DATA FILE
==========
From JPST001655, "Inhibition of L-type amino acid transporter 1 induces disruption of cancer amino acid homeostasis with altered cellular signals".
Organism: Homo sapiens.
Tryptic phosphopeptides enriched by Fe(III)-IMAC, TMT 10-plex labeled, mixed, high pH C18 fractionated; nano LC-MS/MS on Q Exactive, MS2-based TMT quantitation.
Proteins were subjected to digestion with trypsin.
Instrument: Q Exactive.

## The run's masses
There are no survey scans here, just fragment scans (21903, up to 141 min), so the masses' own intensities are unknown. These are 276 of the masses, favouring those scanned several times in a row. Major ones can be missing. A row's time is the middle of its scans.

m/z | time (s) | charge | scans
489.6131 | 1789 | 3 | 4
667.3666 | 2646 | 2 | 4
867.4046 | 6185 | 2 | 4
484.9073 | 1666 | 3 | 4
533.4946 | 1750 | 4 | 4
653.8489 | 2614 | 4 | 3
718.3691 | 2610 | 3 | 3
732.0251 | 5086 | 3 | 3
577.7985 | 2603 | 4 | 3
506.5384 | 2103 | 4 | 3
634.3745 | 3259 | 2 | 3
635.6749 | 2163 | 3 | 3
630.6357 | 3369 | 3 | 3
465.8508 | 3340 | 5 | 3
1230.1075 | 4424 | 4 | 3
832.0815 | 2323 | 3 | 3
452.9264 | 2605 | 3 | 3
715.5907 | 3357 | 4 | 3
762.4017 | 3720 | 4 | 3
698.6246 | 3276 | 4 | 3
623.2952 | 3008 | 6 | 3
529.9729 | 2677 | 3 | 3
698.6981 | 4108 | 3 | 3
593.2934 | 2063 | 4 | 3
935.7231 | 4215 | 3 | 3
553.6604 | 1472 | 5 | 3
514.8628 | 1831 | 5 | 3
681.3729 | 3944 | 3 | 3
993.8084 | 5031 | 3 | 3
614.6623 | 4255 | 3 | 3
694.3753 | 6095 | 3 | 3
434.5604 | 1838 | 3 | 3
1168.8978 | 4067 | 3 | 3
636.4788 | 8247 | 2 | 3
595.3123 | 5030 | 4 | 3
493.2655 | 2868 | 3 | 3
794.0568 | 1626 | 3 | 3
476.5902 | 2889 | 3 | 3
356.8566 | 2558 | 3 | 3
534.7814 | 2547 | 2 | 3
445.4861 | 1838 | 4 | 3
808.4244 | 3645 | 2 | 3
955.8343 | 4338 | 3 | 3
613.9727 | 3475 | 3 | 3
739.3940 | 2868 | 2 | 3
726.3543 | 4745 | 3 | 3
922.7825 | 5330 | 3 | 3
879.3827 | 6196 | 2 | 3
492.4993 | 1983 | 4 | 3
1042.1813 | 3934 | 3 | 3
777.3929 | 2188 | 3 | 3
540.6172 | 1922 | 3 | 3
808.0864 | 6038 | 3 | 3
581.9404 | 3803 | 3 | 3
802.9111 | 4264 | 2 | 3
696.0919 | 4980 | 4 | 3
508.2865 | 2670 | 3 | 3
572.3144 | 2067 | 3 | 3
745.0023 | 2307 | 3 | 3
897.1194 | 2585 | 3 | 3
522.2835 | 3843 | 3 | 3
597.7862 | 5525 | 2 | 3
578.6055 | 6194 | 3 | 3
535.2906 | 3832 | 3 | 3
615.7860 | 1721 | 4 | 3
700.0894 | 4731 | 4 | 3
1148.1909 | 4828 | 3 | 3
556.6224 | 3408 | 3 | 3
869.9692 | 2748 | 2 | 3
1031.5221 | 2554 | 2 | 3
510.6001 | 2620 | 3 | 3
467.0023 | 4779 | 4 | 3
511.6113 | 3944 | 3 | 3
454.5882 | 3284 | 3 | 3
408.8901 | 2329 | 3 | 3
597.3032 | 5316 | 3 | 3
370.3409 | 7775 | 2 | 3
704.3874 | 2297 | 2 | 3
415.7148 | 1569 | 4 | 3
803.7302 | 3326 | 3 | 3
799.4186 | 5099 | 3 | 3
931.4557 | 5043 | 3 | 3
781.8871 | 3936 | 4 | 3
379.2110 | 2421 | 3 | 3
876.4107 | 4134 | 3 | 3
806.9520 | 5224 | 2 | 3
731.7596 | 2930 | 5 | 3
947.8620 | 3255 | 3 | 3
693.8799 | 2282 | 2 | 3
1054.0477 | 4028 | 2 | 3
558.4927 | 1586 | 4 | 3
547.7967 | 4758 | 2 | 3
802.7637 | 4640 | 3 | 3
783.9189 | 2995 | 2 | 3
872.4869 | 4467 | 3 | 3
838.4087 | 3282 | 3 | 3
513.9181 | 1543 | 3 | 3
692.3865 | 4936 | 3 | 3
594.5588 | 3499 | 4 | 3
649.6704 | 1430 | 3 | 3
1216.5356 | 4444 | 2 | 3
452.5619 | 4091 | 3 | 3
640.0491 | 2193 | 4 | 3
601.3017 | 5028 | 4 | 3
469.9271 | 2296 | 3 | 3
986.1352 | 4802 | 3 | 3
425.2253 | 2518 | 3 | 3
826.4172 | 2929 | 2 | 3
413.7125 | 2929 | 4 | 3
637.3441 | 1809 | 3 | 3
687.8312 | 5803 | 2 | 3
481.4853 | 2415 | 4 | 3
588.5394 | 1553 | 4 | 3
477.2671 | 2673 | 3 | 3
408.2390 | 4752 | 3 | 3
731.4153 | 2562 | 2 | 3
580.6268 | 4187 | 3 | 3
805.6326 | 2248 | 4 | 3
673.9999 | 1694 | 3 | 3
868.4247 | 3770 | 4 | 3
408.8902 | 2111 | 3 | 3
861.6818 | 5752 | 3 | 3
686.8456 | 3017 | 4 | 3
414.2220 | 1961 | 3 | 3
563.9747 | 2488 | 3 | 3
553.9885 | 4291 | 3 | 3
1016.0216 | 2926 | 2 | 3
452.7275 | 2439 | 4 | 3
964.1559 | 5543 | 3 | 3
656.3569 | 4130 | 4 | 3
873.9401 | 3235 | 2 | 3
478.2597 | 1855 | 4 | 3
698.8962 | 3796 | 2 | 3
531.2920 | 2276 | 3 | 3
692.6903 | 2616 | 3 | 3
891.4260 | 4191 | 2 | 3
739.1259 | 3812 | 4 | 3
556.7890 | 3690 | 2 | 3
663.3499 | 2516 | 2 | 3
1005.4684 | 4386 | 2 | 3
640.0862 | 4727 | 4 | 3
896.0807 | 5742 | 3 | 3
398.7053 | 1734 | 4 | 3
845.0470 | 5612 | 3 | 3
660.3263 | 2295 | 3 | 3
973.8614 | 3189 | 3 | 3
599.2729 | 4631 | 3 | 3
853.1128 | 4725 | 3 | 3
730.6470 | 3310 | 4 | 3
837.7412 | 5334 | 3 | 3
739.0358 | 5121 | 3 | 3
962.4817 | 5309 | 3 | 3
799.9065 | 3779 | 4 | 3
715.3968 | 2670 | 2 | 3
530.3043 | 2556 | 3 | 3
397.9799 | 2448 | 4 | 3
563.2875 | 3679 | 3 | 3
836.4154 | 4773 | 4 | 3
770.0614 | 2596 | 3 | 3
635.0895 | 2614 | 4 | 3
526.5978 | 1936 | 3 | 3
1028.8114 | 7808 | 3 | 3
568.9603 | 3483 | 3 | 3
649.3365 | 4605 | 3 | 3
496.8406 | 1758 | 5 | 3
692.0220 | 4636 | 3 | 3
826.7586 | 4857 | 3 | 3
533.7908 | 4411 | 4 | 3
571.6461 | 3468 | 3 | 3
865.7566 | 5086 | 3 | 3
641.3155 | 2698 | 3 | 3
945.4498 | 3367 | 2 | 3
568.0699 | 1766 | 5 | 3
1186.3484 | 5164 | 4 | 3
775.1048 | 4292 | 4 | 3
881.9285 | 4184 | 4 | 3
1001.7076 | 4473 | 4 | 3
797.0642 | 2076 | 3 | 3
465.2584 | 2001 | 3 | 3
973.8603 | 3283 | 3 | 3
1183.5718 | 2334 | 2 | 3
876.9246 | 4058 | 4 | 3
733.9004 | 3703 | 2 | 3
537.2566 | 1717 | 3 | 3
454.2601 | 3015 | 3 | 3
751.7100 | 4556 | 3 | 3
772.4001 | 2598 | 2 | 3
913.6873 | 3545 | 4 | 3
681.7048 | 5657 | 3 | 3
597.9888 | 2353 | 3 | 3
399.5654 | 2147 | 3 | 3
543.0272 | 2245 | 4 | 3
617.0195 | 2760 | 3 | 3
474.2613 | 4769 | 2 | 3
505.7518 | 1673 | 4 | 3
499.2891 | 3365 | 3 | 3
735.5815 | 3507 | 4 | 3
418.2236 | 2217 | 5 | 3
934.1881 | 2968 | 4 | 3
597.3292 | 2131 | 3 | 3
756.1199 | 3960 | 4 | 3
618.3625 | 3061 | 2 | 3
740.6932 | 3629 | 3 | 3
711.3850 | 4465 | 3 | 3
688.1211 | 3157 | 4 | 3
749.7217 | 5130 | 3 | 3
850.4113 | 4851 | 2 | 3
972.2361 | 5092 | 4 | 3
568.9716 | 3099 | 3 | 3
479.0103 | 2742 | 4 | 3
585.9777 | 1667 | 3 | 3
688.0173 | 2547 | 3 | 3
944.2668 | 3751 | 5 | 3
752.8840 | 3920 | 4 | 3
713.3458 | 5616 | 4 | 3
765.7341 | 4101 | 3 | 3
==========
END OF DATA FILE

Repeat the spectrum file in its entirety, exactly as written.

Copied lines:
From JPST001655, "Inhibition of L-type amino acid transporter 1 induces disruption of cancer amino acid homeostasis with altered cellular signals".
Organism: Homo sapiens.
Tryptic phosphopeptides enriched by Fe(III)-IMAC, TMT 10-plex labeled, mixed, high pH C18 fractionated; nano LC-MS/MS on Q Exactive, MS2-based TMT quantitation.
Proteins were subjected to digestion with trypsin.
Instrument: Q Exactive.

## The run's masses
There are no survey scans here, just fragment scans (21903, up to 141 min), so the masses' own intensities are unknown. These are 276 of the masses, favouring those scanned several times in a row. Major ones can be missing. A row's time is the middle of its scans.

m/z | time (s) | charge | scans
489.6131 | 1789 | 3 | 4
667.3666 | 2646 | 2 | 4
867.4046 | 6185 | 2 | 4
484.9073 | 1666 | 3 | 4
533.4946 | 1750 | 4 | 4
653.8489 | 2614 | 4 | 3
718.3691 | 2610 | 3 | 3
732.0251 | 5086 | 3 | 3
577.7985 | 2603 | 4 | 3
506.5384 | 2103 | 4 | 3
634.3745 | 3259 | 2 | 3
635.6749 | 2163 | 3 | 3
630.6357 | 3369 | 3 | 3
465.8508 | 3340 | 5 | 3
1230.1075 | 4424 | 4 | 3
832.0815 | 2323 | 3 | 3
452.9264 | 2605 | 3 | 3
715.5907 | 3357 | 4 | 3
762.4017 | 3720 | 4 | 3
698.6246 | 3276 | 4 | 3
623.2952 | 3008 | 6 | 3
529.9729 | 2677 | 3 | 3
698.6981 | 4108 | 3 | 3
593.2934 | 2063 | 4 | 3
935.7231 | 4215 | 3 | 3
553.6604 | 1472 | 5 | 3
514.8628 | 1831 | 5 | 3
681.3729 | 3944 | 3 | 3
993.8084 | 5031 | 3 | 3
614.6623 | 4255 | 3 | 3
694.3753 | 6095 | 3 | 3
434.5604 | 1838 | 3 | 3
1168.8978 | 4067 | 3 | 3
636.4788 | 8247 | 2 | 3
595.3123 | 5030 | 4 | 3
493.2655 | 2868 | 3 | 3
794.0568 | 1626 | 3 | 3
476.5902 | 2889 | 3 | 3
356.8566 | 2558 | 3 | 3
534.7814 | 2547 | 2 | 3
445.4861 | 1838 | 4 | 3
808.4244 | 3645 | 2 | 3
955.8343 | 4338 | 3 | 3
613.9727 | 3475 | 3 | 3
739.3940 | 2868 | 2 | 3
726.3543 | 4745 | 3 | 3
922.7825 | 5330 | 3 | 3
879.3827 | 6196 | 2 | 3
492.4993 | 1983 | 4 | 3
1042.1813 | 3934 | 3 | 3
777.3929 | 2188 | 3 | 3
540.6172 | 1922 | 3 | 3
808.0864 | 6038 | 3 | 3
581.9404 | 3803 | 3 | 3
802.9111 | 4264 | 2 | 3
696.0919 | 4980 | 4 | 3
508.2865 | 2670 | 3 | 3
572.3144 | 2067 | 3 | 3
745.0023 | 2307 | 3 | 3
897.1194 | 2585 | 3 | 3
522.2835 | 3843 | 3 | 3
597.7862 | 5525 | 2 | 3
578.6055 | 6194 | 3 | 3
535.2906 | 3832 | 3 | 3
615.7860 | 1721 | 4 | 3
700.0894 | 4731 | 4 | 3
1148.1909 | 4828 | 3 | 3
556.6224 | 3408 | 3 | 3
869.9692 | 2748 | 2 | 3
1031.5221 | 2554 | 2 | 3
510.6001 | 2620 | 3 | 3
467.0023 | 4779 | 4 | 3
511.6113 | 3944 | 3 | 3
454.5882 | 3284 | 3 | 3
408.8901 | 2329 | 3 | 3
597.3032 | 5316 | 3 | 3
370.3409 | 7775 | 2 | 3
704.3874 | 2297 | 2 | 3
415.7148 | 1569 | 4 | 3
803.7302 | 3326 | 3 | 3
799.4186 | 5099 | 3 | 3
931.4557 | 5043 | 3 | 3
781.8871 | 3936 | 4 | 3
379.2110 | 2421 | 3 | 3
876.4107 | 4134 | 3 | 3
806.9520 | 5224 | 2 | 3
731.7596 | 2930 | 5 | 3
947.8620 | 3255 | 3 | 3
693.8799 | 2282 | 2 | 3
1054.0477 | 4028 | 2 | 3
558.4927 | 1586 | 4 | 3
547.7967 | 4758 | 2 | 3
802.7637 | 4640 | 3 | 3
783.9189 | 2995 | 2 | 3
872.4869 | 4467 | 3 | 3
838.4087 | 3282 | 3 | 3
513.9181 | 1543 | 3 | 3
692.3865 | 4936 | 3 | 3
594.5588 | 3499 | 4 | 3
649.6704 | 1430 | 3 | 3
1216.5356 | 4444 | 2 | 3
452.5619 | 4091 | 3 | 3
640.0491 | 2193 | 4 | 3
601.3017 | 5028 | 4 | 3
469.9271 | 2296 | 3 | 3
986.1352 | 4802 | 3 | 3
425.2253 | 2518 | 3 | 3
826.4172 | 2929 | 2 | 3
413.7125 | 2929 | 4 | 3
637.3441 | 1809 | 3 | 3
687.8312 | 5803 | 2 | 3
481.4853 | 2415 | 4 | 3
588.5394 | 1553 | 4 | 3
477.2671 | 2673 | 3 | 3
408.2390 | 4752 | 3 | 3
731.4153 | 2562 | 2 | 3
580.6268 | 4187 | 3 | 3
805.6326 | 2248 | 4 | 3
673.9999 | 1694 | 3 | 3
868.4247 | 3770 | 4 | 3
408.8902 | 2111 | 3 | 3
861.6818 | 5752 | 3 | 3
686.8456 | 3017 | 4 | 3
414.2220 | 1961 | 3 | 3
563.9747 | 2488 | 3 | 3
553.9885 | 4291 | 3 | 3
1016.0216 | 2926 | 2 | 3
452.7275 | 2439 | 4 | 3
964.1559 | 5543 | 3 | 3
656.3569 | 4130 | 4 | 3
873.9401 | 3235 | 2 | 3
478.2597 | 1855 | 4 | 3
698.8962 | 3796 | 2 | 3
531.2920 | 2276 | 3 | 3
692.6903 | 2616 | 3 | 3
891.4260 | 4191 | 2 | 3
739.1259 | 3812 | 4 | 3
556.7890 | 3690 | 2 | 3
663.3499 | 2516 | 2 | 3
1005.4684 | 4386 | 2 | 3
640.0862 | 4727 | 4 | 3
896.0807 | 5742 | 3 | 3
398.7053 | 1734 | 4 | 3
845.0470 | 5612 | 3 | 3
660.3263 | 2295 | 3 | 3
973.8614 | 3189 | 3 | 3
599.2729 | 4631 | 3 | 3
853.1128 | 4725 | 3 | 3
730.6470 | 3310 | 4 | 3
837.7412 | 5334 | 3 | 3
739.0358 | 5121 | 3 | 3
962.4817 | 5309 | 3 | 3
799.9065 | 3779 | 4 | 3
715.3968 | 2670 | 2 | 3
530.3043 | 2556 | 3 | 3
397.9799 | 2448 | 4 | 3
563.2875 | 3679 | 3 | 3
836.4154 | 4773 | 4 | 3
770.0614 | 2596 | 3 | 3
635.0895 | 2614 | 4 | 3
526.5978 | 1936 | 3 | 3
1028.8114 | 7808 | 3 | 3
568.9603 | 3483 | 3 | 3
649.3365 | 4605 | 3 | 3
496.8406 | 1758 | 5 | 3
692.0220 | 4636 | 3 | 3
826.7586 | 4857 | 3 | 3
533.7908 | 4411 | 4 | 3
571.6461 | 3468 | 3 | 3
865.7566 | 5086 | 3 | 3
641.3155 | 2698 | 3 | 3
945.4498 | 3367 | 2 | 3
568.0699 | 1766 | 5 | 3
1186.3484 | 5164 | 4 | 3
775.1048 | 4292 | 4 | 3
881.9285 | 4184 | 4 | 3
1001.7076 | 4473 | 4 | 3
797.0642 | 2076 | 3 | 3
465.2584 | 2001 | 3 | 3
973.8603 | 3283 | 3 | 3
1183.5718 | 2334 | 2 | 3
876.9246 | 4058 | 4 | 3
733.9004 | 3703 | 2 | 3
537.2566 | 1717 | 3 | 3
454.2601 | 3015 | 3 | 3
751.7100 | 4556 | 3 | 3
772.4001 | 2598 | 2 | 3
913.6873 | 3545 | 4 | 3
681.7048 | 5657 | 3 | 3
597.9888 | 2353 | 3 | 3
399.5654 | 2147 | 3 | 3
543.0272 | 2245 | 4 | 3
617.0195 | 2760 | 3 | 3
474.2613 | 4769 | 2 | 3
505.7518 | 1673 | 4 | 3
499.2891 | 3365 | 3 | 3
735.5815 | 3507 | 4 | 3
418.2236 | 2217 | 5 | 3
934.1881 | 2968 | 4 | 3
597.3292 | 2131 | 3 | 3
756.1199 | 3960 | 4 | 3
618.3625 | 3061 | 2 | 3
740.6932 | 3629 | 3 | 3
711.3850 | 4465 | 3 | 3
688.1211 | 3157 | 4 | 3
749.7217 | 5130 | 3 | 3
850.4113 | 4851 | 2 | 3
972.2361 | 5092 | 4 | 3
568.9716 | 3099 | 3 | 3
479.0103 | 2742 | 4 | 3
585.9777 | 1667 | 3 | 3
688.0173 | 2547 | 3 | 3
944.2668 | 3751 | 5 | 3
752.8840 | 3920 | 4 | 3
713.3458 | 5616 | 4 | 3
765.7341 | 4101 | 3 | 3